By Amanda Stutt.
Robert Weppler almost lost his life to heroin and alcohol addiction. As a former addict, he moved to Vancouver from his native Ontario because of the city’s reputation for cheap and easily accessible drugs. “The purity is up and the cost is down. In Vancouver, 100 milligrams of heroin costs $10 as opposed to $50 in Toronto”.
I had a needle in my arm within 20 minutes” he said.
“I came to Vancouver to die.”
But Weppler didn’t die. He found help and hope at Insite, Vancouver Coastal Health’s safe injection facility, and its sister Onsite, a short-term residential recovery centre.
He credits the program with helping him beat his heroin addiction through its counseling and recovery services.
He remembers watching Insite’s medical staff save his buddy from dying of a heroin overdose. “They talked to him and tried to reach him. When he didn’t respond, they injected him with Naloxone, and he came out of it.”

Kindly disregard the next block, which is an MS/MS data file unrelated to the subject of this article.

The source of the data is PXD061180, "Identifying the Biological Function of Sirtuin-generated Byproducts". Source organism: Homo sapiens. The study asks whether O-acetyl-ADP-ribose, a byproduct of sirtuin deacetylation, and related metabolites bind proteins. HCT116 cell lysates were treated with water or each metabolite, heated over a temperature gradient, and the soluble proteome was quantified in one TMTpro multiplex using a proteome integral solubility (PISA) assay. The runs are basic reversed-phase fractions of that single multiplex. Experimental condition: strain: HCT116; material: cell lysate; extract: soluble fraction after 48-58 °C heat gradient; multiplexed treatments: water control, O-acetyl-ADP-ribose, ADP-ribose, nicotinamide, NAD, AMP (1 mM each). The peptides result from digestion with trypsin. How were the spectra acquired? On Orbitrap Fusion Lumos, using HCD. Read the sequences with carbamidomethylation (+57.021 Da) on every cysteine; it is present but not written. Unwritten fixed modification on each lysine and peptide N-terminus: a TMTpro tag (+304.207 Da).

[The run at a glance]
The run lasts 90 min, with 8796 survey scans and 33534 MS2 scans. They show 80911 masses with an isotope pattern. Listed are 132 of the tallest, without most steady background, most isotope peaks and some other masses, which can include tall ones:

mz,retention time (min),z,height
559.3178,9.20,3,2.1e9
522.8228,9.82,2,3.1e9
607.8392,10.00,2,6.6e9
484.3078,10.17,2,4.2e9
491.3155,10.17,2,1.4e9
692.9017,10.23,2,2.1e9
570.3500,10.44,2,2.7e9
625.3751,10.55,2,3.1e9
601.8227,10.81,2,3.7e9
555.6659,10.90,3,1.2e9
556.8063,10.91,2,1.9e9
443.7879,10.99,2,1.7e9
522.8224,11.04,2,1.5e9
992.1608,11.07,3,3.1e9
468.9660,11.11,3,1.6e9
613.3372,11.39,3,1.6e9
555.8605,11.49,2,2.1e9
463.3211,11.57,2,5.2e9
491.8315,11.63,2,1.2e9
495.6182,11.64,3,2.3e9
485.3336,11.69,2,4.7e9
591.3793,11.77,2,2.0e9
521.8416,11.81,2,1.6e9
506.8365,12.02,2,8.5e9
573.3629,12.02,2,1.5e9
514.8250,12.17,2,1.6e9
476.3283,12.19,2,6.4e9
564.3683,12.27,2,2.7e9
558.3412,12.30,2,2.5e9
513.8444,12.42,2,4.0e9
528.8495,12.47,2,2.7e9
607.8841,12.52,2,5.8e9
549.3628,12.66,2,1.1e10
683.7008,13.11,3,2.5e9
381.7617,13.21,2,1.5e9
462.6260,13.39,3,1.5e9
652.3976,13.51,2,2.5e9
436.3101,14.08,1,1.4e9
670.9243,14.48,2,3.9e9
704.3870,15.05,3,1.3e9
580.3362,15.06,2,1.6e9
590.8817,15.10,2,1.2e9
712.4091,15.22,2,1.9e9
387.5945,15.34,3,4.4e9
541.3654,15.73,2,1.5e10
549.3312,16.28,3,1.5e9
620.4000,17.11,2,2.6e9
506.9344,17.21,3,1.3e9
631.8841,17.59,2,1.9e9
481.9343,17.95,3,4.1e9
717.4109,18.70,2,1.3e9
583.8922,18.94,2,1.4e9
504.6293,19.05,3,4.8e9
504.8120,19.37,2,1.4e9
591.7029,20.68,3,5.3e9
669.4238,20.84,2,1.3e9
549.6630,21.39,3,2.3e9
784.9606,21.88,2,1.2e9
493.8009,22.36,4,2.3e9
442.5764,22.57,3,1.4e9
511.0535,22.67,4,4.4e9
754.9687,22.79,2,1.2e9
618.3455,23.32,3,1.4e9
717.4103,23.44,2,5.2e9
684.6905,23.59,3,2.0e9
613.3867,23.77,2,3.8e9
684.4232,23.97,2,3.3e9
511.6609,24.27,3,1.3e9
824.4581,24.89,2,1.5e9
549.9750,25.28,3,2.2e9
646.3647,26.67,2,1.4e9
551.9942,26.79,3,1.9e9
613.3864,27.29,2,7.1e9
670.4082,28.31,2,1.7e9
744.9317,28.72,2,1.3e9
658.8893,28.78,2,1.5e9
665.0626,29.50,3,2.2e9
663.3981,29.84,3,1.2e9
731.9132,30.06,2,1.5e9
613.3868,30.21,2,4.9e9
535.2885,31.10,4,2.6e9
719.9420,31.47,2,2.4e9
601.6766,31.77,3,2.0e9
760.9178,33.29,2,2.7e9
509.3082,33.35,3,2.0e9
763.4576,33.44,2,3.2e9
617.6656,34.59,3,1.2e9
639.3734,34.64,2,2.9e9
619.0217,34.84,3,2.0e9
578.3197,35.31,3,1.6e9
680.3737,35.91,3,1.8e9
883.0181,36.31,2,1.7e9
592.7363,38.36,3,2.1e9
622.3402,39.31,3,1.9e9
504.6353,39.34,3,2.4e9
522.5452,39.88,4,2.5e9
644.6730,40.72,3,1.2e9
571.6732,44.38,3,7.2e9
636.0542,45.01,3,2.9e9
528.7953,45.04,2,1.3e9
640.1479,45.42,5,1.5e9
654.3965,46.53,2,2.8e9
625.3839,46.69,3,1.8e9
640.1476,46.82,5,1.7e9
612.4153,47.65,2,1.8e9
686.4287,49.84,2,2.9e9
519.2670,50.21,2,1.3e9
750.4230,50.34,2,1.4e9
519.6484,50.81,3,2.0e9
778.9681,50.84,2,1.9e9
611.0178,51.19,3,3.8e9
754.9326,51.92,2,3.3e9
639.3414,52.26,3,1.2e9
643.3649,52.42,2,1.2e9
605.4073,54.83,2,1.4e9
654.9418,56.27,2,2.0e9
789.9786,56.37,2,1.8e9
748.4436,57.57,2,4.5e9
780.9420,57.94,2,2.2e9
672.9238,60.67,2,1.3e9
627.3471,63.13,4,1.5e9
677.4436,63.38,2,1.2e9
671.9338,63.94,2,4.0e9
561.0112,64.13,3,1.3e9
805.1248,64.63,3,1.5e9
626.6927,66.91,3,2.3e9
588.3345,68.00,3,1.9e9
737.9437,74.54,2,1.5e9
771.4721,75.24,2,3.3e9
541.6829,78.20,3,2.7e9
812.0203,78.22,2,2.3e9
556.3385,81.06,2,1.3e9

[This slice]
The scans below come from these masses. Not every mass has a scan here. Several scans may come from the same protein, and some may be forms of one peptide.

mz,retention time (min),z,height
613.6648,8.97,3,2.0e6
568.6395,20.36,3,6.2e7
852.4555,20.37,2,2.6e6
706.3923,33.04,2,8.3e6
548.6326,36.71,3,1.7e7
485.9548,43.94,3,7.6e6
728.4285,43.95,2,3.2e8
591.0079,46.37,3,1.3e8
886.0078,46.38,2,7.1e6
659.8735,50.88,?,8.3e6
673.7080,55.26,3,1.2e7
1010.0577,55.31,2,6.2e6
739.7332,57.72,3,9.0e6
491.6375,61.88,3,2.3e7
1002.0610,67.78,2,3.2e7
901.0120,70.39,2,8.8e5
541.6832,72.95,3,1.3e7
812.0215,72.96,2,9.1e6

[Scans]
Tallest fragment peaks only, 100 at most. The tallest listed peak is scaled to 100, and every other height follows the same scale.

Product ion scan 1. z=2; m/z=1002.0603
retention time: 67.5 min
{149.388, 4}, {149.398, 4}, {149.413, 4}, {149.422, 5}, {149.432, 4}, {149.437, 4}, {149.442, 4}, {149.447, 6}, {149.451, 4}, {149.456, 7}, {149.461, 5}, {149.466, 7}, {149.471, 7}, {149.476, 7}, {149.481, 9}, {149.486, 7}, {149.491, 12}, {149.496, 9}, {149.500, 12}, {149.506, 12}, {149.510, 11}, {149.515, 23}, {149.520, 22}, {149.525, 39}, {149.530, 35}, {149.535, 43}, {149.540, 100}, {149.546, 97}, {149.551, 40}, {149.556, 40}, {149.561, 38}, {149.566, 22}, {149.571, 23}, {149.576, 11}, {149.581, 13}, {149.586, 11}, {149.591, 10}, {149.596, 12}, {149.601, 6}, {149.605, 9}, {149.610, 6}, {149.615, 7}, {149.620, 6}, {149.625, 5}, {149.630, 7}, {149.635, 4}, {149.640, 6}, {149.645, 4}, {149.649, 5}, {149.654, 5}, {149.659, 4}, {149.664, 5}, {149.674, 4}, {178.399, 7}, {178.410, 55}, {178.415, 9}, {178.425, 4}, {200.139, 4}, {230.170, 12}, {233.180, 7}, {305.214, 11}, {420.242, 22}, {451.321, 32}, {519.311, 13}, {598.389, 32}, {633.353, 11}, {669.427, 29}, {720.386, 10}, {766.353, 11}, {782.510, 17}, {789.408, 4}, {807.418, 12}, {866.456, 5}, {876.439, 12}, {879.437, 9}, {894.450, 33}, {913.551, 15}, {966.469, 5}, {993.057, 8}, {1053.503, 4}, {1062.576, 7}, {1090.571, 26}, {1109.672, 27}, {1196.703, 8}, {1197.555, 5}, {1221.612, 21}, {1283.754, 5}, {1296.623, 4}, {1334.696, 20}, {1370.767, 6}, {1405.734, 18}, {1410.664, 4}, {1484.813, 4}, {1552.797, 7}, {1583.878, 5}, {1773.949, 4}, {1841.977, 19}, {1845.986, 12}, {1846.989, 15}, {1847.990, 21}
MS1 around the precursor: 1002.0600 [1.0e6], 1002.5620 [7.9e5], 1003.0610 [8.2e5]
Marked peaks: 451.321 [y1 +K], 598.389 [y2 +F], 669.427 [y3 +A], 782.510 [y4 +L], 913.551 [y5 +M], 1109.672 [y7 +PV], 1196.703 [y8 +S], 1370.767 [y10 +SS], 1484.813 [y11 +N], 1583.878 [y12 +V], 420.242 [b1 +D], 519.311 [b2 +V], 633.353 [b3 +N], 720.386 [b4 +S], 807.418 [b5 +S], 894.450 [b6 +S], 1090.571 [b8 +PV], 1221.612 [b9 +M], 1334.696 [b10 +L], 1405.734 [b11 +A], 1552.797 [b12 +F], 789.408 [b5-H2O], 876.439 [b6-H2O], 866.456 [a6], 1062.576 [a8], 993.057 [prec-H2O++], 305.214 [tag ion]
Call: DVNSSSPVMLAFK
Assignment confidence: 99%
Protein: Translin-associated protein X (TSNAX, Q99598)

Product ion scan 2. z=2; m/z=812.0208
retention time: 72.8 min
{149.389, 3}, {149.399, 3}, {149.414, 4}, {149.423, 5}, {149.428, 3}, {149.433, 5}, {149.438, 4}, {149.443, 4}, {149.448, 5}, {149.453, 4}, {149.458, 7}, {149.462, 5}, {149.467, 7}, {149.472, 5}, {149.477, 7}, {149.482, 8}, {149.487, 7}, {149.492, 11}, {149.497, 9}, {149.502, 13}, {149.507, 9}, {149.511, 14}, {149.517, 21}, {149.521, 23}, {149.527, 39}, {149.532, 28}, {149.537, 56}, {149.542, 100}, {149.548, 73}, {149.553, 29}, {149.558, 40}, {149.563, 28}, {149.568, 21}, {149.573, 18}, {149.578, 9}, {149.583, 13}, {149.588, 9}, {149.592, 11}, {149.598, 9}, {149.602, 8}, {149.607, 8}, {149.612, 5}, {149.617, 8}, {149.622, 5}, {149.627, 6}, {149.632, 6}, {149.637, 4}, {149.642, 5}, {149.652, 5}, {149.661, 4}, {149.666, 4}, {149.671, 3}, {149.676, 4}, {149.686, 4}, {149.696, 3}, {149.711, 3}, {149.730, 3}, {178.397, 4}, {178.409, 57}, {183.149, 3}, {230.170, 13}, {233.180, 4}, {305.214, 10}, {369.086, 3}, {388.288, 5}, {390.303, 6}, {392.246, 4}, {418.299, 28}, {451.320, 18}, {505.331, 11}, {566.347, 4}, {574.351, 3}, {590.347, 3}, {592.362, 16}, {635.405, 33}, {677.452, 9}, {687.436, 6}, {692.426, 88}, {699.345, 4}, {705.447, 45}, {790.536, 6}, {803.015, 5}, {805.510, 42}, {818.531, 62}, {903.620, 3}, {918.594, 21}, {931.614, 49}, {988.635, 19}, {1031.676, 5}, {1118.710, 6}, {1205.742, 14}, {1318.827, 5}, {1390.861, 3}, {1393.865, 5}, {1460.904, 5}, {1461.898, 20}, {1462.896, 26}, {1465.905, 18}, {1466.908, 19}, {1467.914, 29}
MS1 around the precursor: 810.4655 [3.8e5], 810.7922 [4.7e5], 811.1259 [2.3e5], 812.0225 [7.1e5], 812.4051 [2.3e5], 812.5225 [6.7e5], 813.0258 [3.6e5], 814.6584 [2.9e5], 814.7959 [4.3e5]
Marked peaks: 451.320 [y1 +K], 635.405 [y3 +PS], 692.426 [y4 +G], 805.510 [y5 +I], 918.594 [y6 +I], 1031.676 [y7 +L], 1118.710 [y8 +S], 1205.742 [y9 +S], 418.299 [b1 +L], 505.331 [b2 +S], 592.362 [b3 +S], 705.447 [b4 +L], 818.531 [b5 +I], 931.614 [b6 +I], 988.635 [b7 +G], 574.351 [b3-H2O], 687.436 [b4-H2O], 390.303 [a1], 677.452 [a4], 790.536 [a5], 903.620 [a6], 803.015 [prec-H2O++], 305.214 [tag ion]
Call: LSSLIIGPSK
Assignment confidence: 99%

Since it’s introduction in 2003, Insite, Vancouver Coastal Health’s flagship facility has worked to reduce the spread of HIV infection and the overdose death rate by needle drug use on the Downtown Eastside.
Insite has been a contested space since it opened its doors. Some groups believe that a facility like Insite is actually contributing to the drug abuse problems on the DTES.
“People erroneously think that by supplying needles we are supporting drug use. That’s not the case,” said Insite/Onsite co-ordinator, Sarah Evans.
“We are keeping people alive and stopping the spread of disease,” she said.